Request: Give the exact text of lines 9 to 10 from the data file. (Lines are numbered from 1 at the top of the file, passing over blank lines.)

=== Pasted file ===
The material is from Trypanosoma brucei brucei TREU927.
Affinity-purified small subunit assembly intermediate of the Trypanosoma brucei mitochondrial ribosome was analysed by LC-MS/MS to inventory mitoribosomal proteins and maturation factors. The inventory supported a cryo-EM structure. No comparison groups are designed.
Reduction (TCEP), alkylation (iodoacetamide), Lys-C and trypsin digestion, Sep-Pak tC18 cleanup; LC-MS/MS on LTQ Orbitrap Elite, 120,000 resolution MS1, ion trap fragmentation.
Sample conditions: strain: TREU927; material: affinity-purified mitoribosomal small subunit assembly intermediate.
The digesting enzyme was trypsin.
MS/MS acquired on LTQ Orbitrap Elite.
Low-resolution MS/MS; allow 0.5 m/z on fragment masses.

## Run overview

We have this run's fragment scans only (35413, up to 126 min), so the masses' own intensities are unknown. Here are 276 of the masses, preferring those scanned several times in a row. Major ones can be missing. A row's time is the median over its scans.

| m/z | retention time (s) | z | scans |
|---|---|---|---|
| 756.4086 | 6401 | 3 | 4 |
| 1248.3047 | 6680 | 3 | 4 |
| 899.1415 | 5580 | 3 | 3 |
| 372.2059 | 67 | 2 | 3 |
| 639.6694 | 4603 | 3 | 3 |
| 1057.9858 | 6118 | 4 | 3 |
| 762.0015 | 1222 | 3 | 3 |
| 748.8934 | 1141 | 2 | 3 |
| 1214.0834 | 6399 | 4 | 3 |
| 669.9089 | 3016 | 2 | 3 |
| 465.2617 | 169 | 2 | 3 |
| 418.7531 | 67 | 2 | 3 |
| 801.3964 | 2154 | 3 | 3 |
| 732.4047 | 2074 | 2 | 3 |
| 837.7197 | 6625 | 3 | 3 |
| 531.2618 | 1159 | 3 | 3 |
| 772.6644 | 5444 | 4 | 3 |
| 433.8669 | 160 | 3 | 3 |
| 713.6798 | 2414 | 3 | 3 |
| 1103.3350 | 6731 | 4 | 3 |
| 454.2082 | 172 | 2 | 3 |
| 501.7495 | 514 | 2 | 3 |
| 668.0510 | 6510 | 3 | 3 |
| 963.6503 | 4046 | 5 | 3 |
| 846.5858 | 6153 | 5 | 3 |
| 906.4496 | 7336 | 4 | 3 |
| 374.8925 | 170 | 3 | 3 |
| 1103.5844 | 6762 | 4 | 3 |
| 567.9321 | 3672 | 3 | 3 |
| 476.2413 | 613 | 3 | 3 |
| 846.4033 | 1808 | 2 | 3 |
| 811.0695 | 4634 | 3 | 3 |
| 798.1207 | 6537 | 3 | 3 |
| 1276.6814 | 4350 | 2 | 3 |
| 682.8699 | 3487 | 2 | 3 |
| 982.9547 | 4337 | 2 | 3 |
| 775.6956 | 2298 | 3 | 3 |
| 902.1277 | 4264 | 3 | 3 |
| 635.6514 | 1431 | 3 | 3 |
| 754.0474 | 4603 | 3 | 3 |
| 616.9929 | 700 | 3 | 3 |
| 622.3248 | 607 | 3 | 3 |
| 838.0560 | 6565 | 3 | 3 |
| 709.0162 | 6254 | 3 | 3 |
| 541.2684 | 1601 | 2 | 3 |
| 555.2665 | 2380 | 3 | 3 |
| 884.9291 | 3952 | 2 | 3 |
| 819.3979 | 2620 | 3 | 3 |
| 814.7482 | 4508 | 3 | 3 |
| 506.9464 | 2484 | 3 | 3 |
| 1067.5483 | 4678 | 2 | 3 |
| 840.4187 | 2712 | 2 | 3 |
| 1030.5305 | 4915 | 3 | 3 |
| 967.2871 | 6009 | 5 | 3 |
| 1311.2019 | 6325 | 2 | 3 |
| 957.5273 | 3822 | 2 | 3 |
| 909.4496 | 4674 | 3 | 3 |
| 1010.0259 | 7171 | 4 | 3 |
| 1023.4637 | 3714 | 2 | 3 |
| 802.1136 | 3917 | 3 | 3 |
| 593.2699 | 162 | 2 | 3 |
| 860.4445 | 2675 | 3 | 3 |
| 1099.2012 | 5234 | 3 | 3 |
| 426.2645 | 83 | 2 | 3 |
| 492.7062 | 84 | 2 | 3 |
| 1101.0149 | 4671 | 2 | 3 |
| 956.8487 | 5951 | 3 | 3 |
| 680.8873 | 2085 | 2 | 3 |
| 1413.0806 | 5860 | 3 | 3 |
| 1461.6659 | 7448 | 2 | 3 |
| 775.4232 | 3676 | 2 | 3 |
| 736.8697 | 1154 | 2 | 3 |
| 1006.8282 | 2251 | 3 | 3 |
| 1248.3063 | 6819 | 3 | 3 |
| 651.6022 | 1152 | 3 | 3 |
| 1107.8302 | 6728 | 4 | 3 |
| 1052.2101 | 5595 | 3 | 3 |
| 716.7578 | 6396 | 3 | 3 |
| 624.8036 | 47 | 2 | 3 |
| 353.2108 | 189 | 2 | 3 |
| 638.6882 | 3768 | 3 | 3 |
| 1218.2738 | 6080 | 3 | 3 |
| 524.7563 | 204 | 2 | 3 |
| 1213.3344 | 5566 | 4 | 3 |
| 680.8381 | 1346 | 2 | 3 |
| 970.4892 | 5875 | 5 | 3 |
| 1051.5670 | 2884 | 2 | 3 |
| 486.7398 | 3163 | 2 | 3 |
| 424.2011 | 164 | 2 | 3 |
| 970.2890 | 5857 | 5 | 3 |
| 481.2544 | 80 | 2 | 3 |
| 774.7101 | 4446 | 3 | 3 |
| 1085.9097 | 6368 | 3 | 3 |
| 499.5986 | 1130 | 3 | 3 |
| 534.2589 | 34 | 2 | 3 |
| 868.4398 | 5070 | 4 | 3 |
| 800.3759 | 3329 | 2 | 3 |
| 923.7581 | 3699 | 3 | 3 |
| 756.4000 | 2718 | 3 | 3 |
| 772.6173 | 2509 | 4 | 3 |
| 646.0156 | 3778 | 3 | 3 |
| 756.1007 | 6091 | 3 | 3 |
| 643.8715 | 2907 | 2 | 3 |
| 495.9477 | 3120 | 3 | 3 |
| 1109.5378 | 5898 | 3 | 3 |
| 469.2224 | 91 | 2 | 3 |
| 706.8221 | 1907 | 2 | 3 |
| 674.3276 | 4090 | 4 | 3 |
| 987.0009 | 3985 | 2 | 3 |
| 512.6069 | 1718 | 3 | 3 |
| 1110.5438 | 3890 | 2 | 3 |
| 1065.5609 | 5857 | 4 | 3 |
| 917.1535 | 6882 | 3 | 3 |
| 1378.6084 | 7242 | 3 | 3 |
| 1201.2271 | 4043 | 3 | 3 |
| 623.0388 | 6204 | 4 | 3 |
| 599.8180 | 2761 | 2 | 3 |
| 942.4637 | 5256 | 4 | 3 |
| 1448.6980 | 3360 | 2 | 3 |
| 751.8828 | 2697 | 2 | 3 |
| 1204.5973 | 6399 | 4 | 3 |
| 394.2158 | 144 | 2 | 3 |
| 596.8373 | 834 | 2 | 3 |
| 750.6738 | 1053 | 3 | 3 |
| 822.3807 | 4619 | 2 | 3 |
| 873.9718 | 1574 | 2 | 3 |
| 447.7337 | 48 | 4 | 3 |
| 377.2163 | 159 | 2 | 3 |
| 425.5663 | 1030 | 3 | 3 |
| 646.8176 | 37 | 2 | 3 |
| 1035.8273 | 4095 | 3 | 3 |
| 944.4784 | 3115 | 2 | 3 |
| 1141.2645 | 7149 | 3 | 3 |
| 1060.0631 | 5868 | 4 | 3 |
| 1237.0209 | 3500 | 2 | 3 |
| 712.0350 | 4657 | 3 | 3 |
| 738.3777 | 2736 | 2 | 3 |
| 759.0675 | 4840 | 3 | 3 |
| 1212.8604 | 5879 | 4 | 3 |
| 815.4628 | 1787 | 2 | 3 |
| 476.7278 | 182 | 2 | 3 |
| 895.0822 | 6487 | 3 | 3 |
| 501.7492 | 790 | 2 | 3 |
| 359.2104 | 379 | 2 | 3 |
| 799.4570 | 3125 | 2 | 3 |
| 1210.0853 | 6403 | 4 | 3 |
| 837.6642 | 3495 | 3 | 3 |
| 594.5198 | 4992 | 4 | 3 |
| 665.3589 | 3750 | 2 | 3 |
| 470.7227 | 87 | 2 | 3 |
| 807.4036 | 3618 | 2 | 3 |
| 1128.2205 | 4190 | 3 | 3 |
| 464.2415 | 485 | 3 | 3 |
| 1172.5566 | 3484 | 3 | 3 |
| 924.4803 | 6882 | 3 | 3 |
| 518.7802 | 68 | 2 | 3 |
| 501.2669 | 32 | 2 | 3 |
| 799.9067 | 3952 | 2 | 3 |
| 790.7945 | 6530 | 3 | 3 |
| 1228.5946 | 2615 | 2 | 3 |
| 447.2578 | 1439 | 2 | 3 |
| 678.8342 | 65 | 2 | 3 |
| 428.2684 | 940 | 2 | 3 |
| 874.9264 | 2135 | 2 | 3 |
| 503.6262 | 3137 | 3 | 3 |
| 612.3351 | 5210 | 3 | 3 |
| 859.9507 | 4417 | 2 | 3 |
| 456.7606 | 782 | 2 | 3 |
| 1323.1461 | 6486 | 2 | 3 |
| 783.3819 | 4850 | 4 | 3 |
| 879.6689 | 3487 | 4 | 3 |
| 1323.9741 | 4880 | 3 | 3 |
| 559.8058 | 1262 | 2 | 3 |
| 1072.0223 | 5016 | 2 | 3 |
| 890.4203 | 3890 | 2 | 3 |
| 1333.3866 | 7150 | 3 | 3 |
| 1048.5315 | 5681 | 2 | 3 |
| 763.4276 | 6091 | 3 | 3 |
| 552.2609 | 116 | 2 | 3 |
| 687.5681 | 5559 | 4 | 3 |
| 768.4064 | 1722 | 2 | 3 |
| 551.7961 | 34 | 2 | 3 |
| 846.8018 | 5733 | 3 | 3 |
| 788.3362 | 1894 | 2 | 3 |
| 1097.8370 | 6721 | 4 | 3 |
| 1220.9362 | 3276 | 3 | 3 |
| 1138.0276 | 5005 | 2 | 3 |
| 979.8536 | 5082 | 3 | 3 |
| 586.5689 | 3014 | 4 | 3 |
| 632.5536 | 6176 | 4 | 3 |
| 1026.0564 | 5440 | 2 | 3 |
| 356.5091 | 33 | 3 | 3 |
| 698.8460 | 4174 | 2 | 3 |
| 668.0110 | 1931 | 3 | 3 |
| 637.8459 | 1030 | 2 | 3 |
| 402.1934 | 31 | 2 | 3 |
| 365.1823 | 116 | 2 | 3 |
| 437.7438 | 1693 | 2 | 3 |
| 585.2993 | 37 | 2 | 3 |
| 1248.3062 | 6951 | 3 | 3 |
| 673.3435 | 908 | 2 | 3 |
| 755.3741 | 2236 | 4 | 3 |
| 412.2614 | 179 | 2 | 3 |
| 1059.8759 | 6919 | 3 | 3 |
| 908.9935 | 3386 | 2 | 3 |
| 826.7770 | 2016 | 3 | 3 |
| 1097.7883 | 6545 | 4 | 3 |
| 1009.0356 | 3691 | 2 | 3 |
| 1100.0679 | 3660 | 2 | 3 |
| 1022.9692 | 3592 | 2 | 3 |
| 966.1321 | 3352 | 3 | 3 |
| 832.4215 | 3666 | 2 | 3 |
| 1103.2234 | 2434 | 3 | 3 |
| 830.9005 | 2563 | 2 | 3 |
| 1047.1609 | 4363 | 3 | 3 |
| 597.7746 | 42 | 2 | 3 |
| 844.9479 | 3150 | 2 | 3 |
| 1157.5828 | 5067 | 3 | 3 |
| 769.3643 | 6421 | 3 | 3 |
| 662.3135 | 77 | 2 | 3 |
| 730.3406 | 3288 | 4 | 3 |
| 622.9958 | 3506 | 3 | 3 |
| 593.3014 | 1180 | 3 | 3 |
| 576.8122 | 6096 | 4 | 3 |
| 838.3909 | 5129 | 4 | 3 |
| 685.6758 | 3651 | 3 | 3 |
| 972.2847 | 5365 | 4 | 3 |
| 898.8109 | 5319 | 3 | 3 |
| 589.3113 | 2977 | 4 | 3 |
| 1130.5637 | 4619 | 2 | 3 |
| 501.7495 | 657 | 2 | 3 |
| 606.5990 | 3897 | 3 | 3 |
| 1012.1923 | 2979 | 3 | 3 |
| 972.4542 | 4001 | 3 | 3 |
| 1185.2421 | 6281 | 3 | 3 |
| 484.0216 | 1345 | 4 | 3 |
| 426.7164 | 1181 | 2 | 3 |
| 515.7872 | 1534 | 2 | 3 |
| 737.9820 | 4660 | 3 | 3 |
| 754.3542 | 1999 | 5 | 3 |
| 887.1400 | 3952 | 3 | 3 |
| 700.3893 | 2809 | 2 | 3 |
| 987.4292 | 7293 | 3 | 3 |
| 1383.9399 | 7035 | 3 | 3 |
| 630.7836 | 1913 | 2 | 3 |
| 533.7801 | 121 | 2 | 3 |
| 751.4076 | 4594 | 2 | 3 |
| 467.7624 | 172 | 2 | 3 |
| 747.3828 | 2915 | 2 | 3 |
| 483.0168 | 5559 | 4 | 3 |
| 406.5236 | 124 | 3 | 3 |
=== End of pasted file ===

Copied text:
We have this run's fragment scans only (35413, up to 126 min), so the masses' own intensities are unknown. Here are 276 of the masses, preferring those scanned several times in a row. Major ones can be missing. A row's time is the median over its scans.

| m/z | retention time (s) | z | scans |